• Choosing a pediatrician for your children, if applicable
  • Requesting medical leave or medical care at home, etc.

Registering with the SSN and Obtaining a Tessera Sanitaria

You receive your Tessera Sanitaria when you first register with the SSN. There are two types of registrations, mandatory and voluntary­. The first applies to most residents, workers, family members, etc., while voluntary registration is typically for visitors of shorter stays, such as students, au pairs, religious staff, etc.

The first step is to visit the ASL to know which requirements apply to you and receive instructions on how to fill the application form. This form is the Bollettino Postale. It is obtained, filled, and paid for at the Post Office, for which you will be given a receipt.

Required Documents

Then you must present both the form and the receipt at your ASL along with the following documents:

  • passport;
  • your tax code (Codice Fiscale);
  • residence permit (or proof you have requested one, such as the receipt);
  • self-declaration of address (which must match the residence permit);
  • receipt of payment of the registration with the SSN.

The health card is then sent to your home address. In the meantime, hold on to a copy of the receipt.

Your health card is valid as long as you have permission to stay in the country. If you renew your residence permit, make sure you renew your Tessera Sanitaria as well. This is done at the ASL, with:

  • passport;
  • proof that you have requested the renewal of your residence permit;
  • your tax code;
  • certificate or self-declaration of residence.

Once you are properly registered with the SSN and have your Tessera Sanitaria, you will be asked to register with a family doctor. This process is spelled out for you later in this section of the guide.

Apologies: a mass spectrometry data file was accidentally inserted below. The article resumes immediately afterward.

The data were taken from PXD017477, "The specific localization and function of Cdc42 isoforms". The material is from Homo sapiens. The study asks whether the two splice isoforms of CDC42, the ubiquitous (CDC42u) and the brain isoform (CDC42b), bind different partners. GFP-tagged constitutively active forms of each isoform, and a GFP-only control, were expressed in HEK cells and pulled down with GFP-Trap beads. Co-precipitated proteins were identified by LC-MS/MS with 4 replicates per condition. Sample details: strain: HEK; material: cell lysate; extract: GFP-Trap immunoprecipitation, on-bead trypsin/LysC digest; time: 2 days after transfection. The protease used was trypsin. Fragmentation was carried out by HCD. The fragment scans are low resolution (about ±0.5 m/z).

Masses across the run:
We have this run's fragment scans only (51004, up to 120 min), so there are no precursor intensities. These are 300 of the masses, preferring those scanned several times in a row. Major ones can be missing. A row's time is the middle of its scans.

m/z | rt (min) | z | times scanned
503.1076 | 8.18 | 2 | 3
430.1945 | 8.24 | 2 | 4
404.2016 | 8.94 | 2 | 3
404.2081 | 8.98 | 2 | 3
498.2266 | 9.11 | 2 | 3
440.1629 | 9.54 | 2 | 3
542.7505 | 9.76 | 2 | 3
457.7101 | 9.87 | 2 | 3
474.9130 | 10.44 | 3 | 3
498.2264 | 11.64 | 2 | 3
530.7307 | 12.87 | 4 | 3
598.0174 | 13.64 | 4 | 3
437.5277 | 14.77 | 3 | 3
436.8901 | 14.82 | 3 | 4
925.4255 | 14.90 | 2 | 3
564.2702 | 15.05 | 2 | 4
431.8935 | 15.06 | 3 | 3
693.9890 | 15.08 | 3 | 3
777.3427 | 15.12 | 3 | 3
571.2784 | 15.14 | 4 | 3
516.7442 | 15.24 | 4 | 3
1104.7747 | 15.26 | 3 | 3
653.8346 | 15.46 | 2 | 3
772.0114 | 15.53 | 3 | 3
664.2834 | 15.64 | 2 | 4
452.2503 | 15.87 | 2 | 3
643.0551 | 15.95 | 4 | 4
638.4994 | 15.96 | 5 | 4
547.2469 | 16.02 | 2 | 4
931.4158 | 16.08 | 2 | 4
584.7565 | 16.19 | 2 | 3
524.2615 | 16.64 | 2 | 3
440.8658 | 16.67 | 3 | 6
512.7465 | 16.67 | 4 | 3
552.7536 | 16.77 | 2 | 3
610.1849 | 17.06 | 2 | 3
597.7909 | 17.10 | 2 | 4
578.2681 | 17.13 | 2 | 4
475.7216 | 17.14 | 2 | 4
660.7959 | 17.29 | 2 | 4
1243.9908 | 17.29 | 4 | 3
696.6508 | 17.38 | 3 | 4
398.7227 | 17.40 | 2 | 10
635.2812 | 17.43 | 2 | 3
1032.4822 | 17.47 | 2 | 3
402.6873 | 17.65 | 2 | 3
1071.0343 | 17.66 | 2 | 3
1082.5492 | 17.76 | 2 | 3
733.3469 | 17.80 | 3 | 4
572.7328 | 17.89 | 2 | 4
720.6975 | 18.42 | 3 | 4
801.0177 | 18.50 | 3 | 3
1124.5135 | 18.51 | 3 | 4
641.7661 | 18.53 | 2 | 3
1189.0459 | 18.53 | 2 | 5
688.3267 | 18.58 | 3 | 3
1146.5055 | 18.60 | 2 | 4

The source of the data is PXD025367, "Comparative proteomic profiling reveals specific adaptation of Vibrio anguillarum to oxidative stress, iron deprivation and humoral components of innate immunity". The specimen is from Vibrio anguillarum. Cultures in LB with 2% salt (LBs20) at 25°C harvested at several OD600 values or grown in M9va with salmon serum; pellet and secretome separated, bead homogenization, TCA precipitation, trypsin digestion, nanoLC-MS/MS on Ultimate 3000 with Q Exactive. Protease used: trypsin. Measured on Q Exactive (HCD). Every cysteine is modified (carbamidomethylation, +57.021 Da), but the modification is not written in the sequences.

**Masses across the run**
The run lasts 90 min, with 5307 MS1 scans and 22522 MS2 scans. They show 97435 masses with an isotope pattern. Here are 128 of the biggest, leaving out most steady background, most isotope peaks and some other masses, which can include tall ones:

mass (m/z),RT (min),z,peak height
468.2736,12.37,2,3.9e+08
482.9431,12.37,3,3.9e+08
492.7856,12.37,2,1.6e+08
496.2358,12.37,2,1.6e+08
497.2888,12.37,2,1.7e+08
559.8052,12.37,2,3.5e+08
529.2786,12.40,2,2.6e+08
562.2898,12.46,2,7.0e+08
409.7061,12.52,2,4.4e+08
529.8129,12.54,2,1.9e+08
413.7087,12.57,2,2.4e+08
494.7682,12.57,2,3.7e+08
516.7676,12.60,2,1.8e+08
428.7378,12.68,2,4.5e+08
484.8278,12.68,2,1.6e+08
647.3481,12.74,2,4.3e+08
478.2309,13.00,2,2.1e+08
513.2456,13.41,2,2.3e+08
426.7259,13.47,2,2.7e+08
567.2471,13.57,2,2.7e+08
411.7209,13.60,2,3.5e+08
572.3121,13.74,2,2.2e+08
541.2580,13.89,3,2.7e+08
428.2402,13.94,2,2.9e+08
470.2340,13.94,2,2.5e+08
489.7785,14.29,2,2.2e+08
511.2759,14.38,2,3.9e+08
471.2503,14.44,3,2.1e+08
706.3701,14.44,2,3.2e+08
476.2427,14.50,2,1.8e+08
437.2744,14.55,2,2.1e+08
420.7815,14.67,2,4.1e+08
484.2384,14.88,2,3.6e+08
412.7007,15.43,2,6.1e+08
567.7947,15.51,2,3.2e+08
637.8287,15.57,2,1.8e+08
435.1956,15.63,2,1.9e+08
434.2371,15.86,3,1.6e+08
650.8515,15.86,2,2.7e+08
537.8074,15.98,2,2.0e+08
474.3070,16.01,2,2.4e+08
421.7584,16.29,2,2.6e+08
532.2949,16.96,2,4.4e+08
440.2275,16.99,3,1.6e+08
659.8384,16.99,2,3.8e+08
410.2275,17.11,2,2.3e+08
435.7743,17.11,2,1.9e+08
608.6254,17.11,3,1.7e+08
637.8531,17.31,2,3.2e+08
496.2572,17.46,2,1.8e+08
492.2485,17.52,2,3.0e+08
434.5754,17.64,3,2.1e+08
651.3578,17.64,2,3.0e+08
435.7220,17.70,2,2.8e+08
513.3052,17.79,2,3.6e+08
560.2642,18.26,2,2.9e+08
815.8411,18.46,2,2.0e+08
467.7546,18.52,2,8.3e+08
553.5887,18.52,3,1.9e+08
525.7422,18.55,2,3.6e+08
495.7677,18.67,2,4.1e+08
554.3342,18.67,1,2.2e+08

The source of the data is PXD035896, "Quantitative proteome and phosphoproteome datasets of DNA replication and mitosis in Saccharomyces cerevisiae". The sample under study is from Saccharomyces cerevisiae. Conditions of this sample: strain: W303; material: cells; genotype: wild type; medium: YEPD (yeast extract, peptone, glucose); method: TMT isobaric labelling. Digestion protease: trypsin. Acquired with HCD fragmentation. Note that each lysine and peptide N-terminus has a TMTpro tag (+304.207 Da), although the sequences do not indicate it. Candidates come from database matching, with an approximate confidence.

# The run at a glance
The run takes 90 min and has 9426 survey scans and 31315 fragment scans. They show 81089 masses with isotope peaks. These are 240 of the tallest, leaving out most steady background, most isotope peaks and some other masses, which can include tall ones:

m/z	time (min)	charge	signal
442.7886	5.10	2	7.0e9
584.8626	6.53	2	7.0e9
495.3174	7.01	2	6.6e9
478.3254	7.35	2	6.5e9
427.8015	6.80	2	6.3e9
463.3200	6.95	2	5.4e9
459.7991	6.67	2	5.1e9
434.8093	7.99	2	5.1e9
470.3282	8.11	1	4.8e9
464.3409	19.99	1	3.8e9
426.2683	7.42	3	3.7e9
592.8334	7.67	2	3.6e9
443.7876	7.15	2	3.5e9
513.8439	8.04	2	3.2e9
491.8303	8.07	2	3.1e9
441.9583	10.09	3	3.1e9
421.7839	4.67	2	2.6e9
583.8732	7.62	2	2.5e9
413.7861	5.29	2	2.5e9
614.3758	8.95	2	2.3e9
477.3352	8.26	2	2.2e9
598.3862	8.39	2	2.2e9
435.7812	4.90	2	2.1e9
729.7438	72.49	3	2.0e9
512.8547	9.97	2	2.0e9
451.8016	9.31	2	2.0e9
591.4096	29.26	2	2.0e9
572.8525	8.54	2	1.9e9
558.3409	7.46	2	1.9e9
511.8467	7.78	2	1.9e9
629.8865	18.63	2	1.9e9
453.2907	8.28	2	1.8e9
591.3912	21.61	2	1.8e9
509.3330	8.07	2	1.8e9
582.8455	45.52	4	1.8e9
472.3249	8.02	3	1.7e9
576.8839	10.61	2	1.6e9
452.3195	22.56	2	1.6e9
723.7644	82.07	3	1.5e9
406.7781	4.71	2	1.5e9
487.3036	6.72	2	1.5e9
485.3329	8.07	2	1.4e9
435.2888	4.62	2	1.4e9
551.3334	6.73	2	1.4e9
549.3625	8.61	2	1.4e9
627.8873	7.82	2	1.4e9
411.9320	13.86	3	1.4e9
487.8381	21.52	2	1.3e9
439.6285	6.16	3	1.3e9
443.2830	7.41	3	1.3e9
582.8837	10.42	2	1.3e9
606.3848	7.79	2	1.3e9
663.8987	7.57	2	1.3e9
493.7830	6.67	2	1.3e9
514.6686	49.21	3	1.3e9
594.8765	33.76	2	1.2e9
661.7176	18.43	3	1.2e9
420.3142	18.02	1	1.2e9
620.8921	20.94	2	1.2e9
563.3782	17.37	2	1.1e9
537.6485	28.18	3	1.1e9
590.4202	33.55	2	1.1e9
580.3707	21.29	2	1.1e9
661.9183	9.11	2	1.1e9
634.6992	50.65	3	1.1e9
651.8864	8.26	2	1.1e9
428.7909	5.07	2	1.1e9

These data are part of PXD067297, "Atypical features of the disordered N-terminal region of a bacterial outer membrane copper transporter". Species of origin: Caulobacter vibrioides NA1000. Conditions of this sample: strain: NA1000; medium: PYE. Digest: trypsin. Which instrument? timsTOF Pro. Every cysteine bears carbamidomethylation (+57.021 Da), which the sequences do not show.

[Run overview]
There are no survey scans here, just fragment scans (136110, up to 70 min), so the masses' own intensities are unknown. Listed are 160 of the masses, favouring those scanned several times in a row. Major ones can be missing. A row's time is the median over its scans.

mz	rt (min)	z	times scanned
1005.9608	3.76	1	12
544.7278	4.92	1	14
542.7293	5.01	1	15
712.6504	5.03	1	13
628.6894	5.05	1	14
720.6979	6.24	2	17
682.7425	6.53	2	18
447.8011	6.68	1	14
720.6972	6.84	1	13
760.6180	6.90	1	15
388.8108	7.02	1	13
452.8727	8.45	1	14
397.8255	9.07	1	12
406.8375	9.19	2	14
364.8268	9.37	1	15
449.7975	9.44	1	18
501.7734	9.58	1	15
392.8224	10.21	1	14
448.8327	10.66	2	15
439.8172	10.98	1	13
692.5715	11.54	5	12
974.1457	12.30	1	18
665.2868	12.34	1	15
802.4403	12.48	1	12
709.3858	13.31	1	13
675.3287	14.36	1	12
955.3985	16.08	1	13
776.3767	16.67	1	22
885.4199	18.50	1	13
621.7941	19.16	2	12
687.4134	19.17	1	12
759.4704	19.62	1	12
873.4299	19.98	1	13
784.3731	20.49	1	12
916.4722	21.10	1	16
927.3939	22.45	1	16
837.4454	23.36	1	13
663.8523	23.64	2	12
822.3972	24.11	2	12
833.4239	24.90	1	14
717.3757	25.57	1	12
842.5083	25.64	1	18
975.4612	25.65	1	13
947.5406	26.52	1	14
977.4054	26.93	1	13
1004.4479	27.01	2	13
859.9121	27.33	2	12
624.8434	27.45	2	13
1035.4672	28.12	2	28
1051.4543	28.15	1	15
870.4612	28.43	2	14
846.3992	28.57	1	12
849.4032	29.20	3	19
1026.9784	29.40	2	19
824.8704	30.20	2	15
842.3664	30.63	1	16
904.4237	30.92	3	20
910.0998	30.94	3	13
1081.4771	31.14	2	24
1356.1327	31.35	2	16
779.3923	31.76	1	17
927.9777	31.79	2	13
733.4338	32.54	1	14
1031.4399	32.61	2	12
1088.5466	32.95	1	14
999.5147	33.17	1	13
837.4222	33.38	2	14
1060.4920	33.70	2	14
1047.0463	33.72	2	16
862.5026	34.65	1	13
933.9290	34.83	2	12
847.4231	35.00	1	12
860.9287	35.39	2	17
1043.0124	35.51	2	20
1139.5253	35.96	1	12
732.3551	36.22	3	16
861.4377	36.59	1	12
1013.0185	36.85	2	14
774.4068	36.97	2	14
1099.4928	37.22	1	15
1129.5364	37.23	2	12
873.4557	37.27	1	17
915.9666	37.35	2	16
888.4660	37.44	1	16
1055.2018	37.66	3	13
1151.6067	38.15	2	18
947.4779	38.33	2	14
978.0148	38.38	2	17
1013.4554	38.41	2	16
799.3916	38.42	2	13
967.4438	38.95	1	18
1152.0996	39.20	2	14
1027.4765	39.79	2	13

What does Public Healthcare Cover?

Italy’s healthcare covers most medical procedures for all legal residents. Dental care is free in emergency cases and for all children up to 16 years of age. Other procedures, such as orthodontics or laser eye surgery, are generally not covered but may be subsidized to some extent on a case-by-case basis. Cosmetic surgery is not covered by public healthcare.

Prescription medication is typically subsidized but may cost you a fraction of the price depending on the type of medicine and your level of income.

Healthcare Costs in Italy

As mentioned, you don’t pay to visit your family doctor or pediatrician. Treatments that require surgery or hospitalization in public hospitals are also free of charge. However, you are asked to copay some prescribed procedures and specialist visits. This copayment is around 36 EUR (39 USD) for every prescription. For example, for an MRI and a cardiology appointment, you would pay 36 EUR (39 USD) for each service.

You may deduct many medical expenses for tax purposes, so always keep the receipts even if you are not sure it is deductible.

Pros and Cons of the Italian Healthcare System


  • Seeking medical care with the public system is very affordable—most procedures and appointments are free-of-charge or subject to a small fee.